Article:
If you liked Suzanne Collins' The Hunger Games,

You might also be interested in these other books:


Catching Fire by Suzanne Collins (Scholastic, 2009)
By winning the annual Hunger Games, District 12 tributes Katniss Everdeen and Peeta Mellark have secured a life of safety and plenty for themselves and their families, but because they won by defying the rules, they unwittingly become the faces of an impending rebellion. This second book of the Hunger Games trilogy is suspenseful, surprising, action-packed, and emotionally rich. And the whopping cliffhanger at the end will leave you immediately wanting to read...

Mockingjay by Suzanne Collins (Scholastic, 2010)
Katniss Everdeen may have made it out of the Hunger Games alive, but she still isn't safe. The Capitol is angry. The Capitol wants revenge. Who do they think should pay for the unrest? Katniss. And what's worse, President Snow has made it clear that no one else is safe either. Not Katniss's family, not her friends, not the people of District 12. War has finally reached Panem. The Hunger Games trilogy pulls readers in from the start, and this final installment is even more suspenseful, terrifying, and addictive than the first two. You won't be able to put it down.

The Forest of Hands and Teeth by Carrie Ryan (Random House, 2009)
Through twists and turns of fate, orphaned Mary seeks knowledge of life, love, and especially what lies beyond her walled village and the surrounding forest, where dwell the Unconsecrated, aggressive flesh-eating people who were once dead. And while this Zombie Apocalypse story is creepy, it's not overly gory. Horror fans, action fans, and romance fans will enjoy this suspenseful book about a girl who knows that there is something else out there besides the small town she grew up in.

The Giver by Lois Lowry (Random House, 1994)
In Jonas's world, there is no war, poverty, or family turmoil, and so no fear, no hardship, no everyday discontent, no long-term terror. But when he is given his lifetime assignment at the Ceremony of Twelve, Jonas becomes the receiver of memories shared by only one other in his community and discovers the truth about the society in which he lives. This classic book is suspenseful, tense, sad, and wonderful, and it will hit you in just the right way. While it takes place in the future, the questions it raises will certainly cause you to want stop and think about the world you live in today.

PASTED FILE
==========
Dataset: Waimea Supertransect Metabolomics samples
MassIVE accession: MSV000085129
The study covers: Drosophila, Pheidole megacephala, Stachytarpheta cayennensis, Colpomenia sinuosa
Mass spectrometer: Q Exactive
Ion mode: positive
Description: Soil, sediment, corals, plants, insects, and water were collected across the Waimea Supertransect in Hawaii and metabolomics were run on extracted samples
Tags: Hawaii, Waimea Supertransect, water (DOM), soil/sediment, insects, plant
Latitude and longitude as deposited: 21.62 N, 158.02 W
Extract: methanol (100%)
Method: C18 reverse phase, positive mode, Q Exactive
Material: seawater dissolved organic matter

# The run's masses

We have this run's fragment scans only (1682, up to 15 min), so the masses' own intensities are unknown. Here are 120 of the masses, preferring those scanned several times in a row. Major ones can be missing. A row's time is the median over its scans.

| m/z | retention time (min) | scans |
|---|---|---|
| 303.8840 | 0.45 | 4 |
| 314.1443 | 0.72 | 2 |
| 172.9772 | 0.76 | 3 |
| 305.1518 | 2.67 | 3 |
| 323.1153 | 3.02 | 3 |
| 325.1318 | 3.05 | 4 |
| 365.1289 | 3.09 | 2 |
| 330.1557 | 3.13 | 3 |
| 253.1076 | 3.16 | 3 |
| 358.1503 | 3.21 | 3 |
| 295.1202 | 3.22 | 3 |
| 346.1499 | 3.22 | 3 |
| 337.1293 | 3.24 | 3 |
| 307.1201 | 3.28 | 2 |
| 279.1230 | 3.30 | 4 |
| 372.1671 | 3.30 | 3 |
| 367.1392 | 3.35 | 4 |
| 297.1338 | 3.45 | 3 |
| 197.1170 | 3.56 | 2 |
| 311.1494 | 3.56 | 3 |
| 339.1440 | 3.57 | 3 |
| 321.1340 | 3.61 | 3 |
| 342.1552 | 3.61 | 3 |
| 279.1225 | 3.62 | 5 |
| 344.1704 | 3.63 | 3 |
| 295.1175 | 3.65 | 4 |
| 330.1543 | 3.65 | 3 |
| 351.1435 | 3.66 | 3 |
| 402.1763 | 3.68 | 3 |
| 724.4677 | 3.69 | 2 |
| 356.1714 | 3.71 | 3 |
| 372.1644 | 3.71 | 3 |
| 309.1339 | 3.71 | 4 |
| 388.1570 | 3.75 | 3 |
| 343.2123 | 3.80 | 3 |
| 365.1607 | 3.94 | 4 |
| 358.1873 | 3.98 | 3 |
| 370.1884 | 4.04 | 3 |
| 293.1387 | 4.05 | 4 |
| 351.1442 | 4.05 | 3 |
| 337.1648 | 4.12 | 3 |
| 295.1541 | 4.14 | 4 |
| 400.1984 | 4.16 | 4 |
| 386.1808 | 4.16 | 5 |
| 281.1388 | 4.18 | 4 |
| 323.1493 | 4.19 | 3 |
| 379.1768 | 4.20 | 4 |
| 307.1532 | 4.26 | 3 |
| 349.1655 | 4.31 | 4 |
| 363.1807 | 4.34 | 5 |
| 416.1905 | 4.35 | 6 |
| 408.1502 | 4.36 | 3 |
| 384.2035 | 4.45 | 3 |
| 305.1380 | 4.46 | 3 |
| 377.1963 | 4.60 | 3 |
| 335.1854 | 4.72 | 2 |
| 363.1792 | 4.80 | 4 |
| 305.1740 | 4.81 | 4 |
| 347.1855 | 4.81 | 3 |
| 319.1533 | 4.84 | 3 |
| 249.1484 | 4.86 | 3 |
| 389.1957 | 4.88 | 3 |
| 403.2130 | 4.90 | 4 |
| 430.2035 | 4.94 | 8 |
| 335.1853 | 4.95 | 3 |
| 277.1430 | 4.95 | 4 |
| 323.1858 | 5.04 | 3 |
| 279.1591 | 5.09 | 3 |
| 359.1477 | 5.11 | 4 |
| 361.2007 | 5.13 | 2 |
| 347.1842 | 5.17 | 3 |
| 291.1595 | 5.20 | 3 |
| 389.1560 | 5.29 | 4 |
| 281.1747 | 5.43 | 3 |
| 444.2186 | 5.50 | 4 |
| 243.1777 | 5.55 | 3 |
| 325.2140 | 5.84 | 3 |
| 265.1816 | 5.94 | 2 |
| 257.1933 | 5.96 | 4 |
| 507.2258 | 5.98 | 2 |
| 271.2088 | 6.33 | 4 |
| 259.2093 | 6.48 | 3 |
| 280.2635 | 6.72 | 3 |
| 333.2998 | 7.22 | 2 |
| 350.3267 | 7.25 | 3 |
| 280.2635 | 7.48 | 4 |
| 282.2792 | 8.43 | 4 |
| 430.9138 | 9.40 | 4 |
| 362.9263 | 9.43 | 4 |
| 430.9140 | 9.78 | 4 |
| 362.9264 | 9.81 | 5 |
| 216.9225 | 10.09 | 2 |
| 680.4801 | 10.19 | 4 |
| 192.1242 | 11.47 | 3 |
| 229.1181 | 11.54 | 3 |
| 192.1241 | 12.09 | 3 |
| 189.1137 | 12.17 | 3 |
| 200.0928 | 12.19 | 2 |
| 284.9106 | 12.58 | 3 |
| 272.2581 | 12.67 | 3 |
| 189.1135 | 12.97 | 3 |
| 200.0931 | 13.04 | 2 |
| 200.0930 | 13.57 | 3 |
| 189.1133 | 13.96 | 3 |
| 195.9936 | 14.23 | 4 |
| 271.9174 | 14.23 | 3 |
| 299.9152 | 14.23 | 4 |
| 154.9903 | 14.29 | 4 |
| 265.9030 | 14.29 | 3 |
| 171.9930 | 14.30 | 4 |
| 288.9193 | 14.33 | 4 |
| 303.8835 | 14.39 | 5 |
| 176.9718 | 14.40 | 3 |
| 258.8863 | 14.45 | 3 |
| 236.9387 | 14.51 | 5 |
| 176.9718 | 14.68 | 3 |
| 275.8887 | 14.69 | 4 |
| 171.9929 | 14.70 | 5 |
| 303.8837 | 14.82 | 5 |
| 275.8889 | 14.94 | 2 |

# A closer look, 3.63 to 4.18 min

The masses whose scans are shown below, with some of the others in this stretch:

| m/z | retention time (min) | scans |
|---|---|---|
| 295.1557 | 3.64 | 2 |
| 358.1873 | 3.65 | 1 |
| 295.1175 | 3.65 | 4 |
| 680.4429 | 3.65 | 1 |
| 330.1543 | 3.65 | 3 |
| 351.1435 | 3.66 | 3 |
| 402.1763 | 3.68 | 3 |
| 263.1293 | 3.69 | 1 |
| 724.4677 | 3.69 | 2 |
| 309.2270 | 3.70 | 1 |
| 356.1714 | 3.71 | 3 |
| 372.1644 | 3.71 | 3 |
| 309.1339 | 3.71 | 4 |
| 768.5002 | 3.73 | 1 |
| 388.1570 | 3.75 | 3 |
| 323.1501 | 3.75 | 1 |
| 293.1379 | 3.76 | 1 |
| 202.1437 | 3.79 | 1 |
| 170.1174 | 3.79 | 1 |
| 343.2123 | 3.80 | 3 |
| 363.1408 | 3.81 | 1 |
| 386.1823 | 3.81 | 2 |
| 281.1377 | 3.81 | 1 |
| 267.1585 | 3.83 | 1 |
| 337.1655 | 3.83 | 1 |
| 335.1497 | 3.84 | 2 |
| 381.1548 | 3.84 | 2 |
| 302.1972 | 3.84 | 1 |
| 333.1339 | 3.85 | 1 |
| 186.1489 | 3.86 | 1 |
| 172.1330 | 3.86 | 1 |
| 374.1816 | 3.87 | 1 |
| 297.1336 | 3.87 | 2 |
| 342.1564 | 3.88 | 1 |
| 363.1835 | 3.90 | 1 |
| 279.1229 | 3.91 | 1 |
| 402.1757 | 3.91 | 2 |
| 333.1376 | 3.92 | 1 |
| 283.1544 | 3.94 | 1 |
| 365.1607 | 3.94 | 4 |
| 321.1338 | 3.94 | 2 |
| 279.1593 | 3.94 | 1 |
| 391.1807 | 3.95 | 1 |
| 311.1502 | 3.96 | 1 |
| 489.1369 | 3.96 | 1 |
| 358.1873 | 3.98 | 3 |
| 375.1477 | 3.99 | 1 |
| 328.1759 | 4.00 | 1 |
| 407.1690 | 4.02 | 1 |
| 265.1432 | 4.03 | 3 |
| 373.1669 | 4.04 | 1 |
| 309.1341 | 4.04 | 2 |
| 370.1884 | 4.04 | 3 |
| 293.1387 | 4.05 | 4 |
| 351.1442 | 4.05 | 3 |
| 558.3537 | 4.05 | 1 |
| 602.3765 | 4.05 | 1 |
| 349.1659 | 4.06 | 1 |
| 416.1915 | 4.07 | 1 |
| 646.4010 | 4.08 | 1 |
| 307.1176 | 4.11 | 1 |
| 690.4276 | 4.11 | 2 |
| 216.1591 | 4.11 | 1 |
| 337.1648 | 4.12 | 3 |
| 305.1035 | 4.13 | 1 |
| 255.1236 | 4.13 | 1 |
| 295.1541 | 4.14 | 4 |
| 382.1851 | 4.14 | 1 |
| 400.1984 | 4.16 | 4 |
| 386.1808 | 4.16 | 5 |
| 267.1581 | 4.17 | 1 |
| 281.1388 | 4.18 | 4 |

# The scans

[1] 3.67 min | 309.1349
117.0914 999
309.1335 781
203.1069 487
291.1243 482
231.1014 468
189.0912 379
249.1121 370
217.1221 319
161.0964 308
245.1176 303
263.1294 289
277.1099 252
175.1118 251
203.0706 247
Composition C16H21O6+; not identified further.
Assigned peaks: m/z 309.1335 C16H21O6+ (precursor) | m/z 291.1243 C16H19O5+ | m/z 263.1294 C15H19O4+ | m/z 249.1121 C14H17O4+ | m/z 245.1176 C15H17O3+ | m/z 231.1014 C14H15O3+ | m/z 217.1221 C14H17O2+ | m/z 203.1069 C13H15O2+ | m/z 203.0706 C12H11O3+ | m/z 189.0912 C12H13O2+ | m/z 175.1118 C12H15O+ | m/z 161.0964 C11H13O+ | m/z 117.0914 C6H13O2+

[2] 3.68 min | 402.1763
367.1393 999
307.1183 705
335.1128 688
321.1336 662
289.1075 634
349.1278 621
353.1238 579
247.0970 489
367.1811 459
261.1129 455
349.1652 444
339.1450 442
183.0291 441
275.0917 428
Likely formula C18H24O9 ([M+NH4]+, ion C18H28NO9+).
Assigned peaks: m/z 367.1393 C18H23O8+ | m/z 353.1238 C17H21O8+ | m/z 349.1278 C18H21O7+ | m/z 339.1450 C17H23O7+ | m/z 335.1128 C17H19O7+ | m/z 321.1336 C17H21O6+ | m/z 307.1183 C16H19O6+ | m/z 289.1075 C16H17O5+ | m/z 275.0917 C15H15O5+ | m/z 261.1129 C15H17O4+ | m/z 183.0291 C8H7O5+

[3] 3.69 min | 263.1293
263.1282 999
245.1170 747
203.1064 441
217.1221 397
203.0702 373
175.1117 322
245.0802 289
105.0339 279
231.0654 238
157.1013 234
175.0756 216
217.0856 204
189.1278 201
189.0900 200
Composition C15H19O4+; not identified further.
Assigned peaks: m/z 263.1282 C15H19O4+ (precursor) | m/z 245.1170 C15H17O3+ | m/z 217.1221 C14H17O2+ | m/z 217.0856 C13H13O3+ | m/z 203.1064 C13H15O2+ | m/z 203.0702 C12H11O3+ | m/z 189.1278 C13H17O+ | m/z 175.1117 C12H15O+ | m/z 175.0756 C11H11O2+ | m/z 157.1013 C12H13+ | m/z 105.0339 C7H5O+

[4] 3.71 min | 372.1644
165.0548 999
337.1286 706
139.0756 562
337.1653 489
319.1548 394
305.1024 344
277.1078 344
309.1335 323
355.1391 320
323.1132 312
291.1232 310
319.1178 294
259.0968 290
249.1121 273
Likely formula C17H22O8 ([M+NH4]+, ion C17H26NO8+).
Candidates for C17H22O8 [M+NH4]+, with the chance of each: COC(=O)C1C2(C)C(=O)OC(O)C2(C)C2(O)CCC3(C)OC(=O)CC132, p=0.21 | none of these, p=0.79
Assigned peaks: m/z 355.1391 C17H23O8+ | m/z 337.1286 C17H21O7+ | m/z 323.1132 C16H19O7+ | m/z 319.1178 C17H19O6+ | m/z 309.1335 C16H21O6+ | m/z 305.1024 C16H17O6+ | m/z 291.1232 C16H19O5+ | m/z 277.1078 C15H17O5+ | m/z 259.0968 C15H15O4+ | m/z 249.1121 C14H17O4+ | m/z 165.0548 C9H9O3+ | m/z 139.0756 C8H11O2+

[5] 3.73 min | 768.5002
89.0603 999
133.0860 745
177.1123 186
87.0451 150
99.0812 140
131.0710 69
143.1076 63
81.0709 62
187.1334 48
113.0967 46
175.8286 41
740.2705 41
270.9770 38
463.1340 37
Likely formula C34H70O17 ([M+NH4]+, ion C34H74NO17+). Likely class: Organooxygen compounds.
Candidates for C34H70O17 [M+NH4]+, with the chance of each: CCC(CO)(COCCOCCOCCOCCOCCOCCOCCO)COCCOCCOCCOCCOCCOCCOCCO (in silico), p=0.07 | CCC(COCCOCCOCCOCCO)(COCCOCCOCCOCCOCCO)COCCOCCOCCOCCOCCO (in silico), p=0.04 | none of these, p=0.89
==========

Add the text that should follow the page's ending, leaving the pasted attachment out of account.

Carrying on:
The Maze Runner by James Dashner (Random House, 2009)
Sixteen-year-old Thomas wakes up with no memory in the middle of a maze and realizes he must work with a community of other teenage boys who have lost their memories if he is to escape. The plot of this book is steady and filled with exciting twists and turns, and the main character is interesting and intriguing. This is the first book in a trilogy.

Lord of the Flies by William Golding (Faber and Faber, 1954)
This is a horror story about a group of English schoolboys who, after being cut off from society by a plane wreck onto a deserted island, revert to brutal, primitive tribalism. Readers will immediately be drawn in by relatable characters, humor, action, suspense, and terror.

Graceling by Kristin Cashore (Houghton Mifflin Harcourt, 2008)
In a world where some people are born with extreme and often-feared skills called Graces, Katsa struggles for redemption from her own horrifying Grace, the Grace of killing, and teams up with another young fighter to save their land from a corrupt king. This book has something for everyone--fighting, romance, politics, magic, and some serious girl power.

Forgotten Fire by Adam Bagdasarian (Dorling Kindersley, 2000)
In 1915, Vahan Kenderian's secure life of privilege as the youngest son of a wealthy Armenian family in Turkey is shattered when some family members are whisked away while others are murdered before his eyes. This serious survival story, based on a true story, may be difficult for some readers. But it is a descriptive and emotionally powerful account of important historical events that is well worth the read.

Feed by M.T. Anderson (Candlewick Press, 2002)
In a future where most people have computer implants in their heads to control their environment, a boy named Titus meets Violet, a beautiful, brainy teenage girl who has decided to fight the feed and its omnipresent ability to categorize human thoughts and desires. The story is science-fiction, but the themes are very relevant and thought-provoking for today's world. This book's appeal comes from its characters (who are likable and witty) and the plot (which is imaginative and intense).

Incarceron by Catherine Fisher (Dial, 2010)
Incarceron is a prison so vast that it contains not only cells, but also metal forests, dilapidated cities, and vast wilderness. To free herself from an upcoming arranged marriage, Claudia, the daughter of the Warden of Incarceron, decides to help a young prisoner escape. This story will appeal to fantasy fans, but the realistic, complex characters and the fast-paced plot are enough to hook any reader.

Little Brother by Cory Doctorow (Tom Doherty Associates For Teen, 2008)
After being interrogated for days by the Department of Homeland Security in the aftermath of a major terrorist attack on San Francisco, seventeen-year-old Marcus, released into what is now a police state, decides to use his expertise in computer hacking to set things right. The narrator is self-aware and witty, and the politics and technology will especially appeal to some readers. This book is fast-paced and impossible to put down.